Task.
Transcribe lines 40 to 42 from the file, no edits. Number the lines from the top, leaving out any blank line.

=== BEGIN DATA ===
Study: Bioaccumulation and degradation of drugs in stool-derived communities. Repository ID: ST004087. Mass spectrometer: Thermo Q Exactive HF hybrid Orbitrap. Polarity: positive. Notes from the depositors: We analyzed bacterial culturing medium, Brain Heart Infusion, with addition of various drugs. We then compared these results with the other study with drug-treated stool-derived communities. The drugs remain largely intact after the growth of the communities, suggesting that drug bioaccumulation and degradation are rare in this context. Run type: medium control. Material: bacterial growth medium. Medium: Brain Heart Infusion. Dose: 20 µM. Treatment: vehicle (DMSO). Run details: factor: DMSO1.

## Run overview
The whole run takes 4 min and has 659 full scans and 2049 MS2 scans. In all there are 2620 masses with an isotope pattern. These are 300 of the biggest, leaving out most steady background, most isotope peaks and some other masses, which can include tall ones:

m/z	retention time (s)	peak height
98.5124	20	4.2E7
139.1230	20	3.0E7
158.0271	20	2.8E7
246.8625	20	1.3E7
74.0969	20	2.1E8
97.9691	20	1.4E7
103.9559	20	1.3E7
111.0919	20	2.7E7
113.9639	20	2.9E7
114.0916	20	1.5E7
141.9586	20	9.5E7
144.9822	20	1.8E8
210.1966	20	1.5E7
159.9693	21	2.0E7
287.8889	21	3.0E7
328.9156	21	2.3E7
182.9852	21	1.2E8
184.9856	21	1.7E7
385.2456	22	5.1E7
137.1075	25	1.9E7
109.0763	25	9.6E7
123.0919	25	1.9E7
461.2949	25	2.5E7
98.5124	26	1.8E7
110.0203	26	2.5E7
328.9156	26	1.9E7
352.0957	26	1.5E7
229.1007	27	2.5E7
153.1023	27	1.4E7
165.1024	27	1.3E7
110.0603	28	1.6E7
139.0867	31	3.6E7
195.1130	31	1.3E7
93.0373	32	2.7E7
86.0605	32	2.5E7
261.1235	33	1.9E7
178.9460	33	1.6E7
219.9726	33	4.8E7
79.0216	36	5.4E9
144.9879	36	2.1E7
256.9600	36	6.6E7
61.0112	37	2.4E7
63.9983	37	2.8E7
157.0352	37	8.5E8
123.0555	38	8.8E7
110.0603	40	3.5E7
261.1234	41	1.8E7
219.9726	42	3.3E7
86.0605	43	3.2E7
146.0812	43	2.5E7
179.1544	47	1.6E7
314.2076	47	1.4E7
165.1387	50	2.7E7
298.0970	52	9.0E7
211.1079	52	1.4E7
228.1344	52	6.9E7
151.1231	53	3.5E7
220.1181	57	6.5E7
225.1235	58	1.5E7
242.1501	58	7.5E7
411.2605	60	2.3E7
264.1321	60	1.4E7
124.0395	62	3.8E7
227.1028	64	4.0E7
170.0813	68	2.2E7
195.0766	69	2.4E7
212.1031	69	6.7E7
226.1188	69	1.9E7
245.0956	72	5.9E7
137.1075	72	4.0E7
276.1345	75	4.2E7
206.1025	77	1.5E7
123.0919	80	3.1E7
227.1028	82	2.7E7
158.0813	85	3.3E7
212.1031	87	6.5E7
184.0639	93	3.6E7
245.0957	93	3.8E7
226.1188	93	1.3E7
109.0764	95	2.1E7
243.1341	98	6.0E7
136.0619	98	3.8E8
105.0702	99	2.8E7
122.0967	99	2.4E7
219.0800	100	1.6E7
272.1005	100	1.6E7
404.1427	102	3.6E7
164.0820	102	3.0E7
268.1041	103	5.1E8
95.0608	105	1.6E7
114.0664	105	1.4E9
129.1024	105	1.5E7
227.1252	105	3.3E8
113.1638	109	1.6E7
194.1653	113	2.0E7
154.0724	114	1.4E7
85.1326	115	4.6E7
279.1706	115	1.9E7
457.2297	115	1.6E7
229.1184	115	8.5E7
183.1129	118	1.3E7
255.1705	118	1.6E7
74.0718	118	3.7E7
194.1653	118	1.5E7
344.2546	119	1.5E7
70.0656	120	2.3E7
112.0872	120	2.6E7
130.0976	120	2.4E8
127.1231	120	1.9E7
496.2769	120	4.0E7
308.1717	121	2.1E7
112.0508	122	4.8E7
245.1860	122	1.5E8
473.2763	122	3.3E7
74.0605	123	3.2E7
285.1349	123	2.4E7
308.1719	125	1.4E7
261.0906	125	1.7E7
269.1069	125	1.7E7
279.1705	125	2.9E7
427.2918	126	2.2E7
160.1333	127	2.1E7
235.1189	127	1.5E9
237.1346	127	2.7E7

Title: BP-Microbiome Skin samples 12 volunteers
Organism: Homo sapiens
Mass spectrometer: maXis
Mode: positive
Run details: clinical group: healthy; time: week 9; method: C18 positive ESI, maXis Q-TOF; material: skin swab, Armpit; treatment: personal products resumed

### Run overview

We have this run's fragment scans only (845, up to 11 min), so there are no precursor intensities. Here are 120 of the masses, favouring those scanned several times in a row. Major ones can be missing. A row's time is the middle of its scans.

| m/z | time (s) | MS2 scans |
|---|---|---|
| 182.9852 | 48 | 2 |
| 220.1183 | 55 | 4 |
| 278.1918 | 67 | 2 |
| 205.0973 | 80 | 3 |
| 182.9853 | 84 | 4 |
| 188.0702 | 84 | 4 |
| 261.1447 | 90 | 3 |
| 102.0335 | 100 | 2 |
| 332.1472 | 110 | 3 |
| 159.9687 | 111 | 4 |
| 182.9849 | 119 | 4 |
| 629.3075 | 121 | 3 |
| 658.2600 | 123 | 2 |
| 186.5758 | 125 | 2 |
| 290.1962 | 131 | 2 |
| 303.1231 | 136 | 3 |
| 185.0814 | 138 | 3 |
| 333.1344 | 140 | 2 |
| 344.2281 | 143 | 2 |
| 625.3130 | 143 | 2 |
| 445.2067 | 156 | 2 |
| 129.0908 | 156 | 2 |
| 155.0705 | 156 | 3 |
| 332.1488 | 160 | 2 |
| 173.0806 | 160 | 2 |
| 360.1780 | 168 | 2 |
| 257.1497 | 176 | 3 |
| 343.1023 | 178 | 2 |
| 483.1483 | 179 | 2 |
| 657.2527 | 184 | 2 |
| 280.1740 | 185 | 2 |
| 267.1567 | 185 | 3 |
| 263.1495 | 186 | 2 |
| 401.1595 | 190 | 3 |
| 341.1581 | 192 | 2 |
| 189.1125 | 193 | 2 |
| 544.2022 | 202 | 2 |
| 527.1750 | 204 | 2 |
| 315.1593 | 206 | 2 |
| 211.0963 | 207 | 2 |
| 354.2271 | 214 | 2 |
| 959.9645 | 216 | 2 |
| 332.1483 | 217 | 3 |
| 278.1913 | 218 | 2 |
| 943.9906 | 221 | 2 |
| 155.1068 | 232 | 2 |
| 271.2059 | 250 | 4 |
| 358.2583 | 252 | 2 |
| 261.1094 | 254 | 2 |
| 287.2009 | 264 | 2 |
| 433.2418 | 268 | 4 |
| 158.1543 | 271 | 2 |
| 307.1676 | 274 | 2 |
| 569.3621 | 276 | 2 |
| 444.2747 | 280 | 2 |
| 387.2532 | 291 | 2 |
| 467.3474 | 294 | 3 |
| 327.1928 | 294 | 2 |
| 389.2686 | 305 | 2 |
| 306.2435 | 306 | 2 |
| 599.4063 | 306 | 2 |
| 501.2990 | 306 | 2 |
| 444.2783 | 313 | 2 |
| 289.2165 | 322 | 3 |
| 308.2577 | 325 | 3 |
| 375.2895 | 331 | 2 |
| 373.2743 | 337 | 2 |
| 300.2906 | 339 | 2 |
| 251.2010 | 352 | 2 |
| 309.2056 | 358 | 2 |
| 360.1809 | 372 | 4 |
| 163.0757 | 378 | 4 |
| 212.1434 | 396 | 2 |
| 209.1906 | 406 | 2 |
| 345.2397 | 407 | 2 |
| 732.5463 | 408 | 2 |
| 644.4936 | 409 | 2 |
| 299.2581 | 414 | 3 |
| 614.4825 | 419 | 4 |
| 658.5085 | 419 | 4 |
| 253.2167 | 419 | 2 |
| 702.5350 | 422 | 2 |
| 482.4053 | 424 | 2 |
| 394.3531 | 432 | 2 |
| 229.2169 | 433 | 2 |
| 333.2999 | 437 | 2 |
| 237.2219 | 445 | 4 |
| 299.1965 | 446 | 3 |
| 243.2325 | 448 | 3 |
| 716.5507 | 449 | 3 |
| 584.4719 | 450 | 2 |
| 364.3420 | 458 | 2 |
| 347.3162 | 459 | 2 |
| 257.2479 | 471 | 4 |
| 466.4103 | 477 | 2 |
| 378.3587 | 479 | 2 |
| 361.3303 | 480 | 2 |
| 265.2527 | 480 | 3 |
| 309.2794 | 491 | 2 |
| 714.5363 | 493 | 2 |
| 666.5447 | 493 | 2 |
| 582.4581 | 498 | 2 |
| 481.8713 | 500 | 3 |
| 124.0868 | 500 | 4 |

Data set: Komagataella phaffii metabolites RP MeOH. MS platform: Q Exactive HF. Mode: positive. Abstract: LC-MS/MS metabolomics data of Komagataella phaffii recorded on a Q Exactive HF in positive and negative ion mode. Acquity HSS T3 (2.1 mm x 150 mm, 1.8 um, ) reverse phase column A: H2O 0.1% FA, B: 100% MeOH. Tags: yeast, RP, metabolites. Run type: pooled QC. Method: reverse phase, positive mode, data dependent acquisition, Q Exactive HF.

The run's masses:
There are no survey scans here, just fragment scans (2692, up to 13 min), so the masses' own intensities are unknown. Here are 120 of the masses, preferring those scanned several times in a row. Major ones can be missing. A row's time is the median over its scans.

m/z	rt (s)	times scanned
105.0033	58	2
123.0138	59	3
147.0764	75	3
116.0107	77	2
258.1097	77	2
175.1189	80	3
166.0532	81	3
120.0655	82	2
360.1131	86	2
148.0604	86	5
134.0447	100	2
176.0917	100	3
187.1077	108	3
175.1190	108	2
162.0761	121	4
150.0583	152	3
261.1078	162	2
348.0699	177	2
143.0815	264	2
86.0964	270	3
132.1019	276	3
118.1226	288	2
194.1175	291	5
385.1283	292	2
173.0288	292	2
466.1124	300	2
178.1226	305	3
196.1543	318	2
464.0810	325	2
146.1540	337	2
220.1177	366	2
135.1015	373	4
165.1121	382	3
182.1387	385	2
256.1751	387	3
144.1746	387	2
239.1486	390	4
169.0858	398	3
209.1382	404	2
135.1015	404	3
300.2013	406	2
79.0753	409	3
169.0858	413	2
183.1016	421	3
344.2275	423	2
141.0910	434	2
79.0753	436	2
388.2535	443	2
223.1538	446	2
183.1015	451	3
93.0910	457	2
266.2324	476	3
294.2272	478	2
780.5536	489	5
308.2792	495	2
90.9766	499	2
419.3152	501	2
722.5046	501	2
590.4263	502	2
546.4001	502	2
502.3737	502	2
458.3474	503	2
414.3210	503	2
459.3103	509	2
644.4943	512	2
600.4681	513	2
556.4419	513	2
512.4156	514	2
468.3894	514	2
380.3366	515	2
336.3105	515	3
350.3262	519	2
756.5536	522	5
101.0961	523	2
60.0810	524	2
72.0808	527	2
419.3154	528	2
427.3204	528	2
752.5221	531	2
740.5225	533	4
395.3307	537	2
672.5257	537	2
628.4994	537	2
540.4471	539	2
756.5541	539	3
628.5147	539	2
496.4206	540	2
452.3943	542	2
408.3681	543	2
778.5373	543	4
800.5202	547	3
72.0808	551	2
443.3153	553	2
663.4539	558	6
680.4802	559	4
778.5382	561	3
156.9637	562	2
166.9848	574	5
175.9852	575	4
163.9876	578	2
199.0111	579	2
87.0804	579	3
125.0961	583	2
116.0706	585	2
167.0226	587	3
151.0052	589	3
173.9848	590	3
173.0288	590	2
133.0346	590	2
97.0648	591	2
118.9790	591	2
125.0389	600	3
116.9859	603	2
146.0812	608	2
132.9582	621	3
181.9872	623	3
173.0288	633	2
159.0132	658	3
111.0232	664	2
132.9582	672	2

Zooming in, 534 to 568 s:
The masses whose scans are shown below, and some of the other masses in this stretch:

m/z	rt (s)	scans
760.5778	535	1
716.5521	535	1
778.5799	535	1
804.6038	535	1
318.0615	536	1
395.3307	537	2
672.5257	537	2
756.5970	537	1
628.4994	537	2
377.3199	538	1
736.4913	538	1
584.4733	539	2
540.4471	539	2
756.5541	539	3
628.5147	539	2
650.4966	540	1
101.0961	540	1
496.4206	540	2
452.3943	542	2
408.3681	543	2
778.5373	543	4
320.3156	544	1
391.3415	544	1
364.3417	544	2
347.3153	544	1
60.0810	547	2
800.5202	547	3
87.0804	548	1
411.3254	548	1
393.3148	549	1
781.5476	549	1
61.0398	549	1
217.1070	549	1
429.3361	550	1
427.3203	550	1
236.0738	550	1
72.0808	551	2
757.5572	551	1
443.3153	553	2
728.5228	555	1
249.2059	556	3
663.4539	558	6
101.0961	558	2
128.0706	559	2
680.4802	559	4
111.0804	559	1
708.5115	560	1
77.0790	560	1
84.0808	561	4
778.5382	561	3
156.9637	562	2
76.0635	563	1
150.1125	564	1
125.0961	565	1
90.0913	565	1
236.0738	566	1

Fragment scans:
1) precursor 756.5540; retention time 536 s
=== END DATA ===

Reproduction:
261.1235	33	1.9E7
178.9460	33	1.6E7
219.9726	33	4.8E7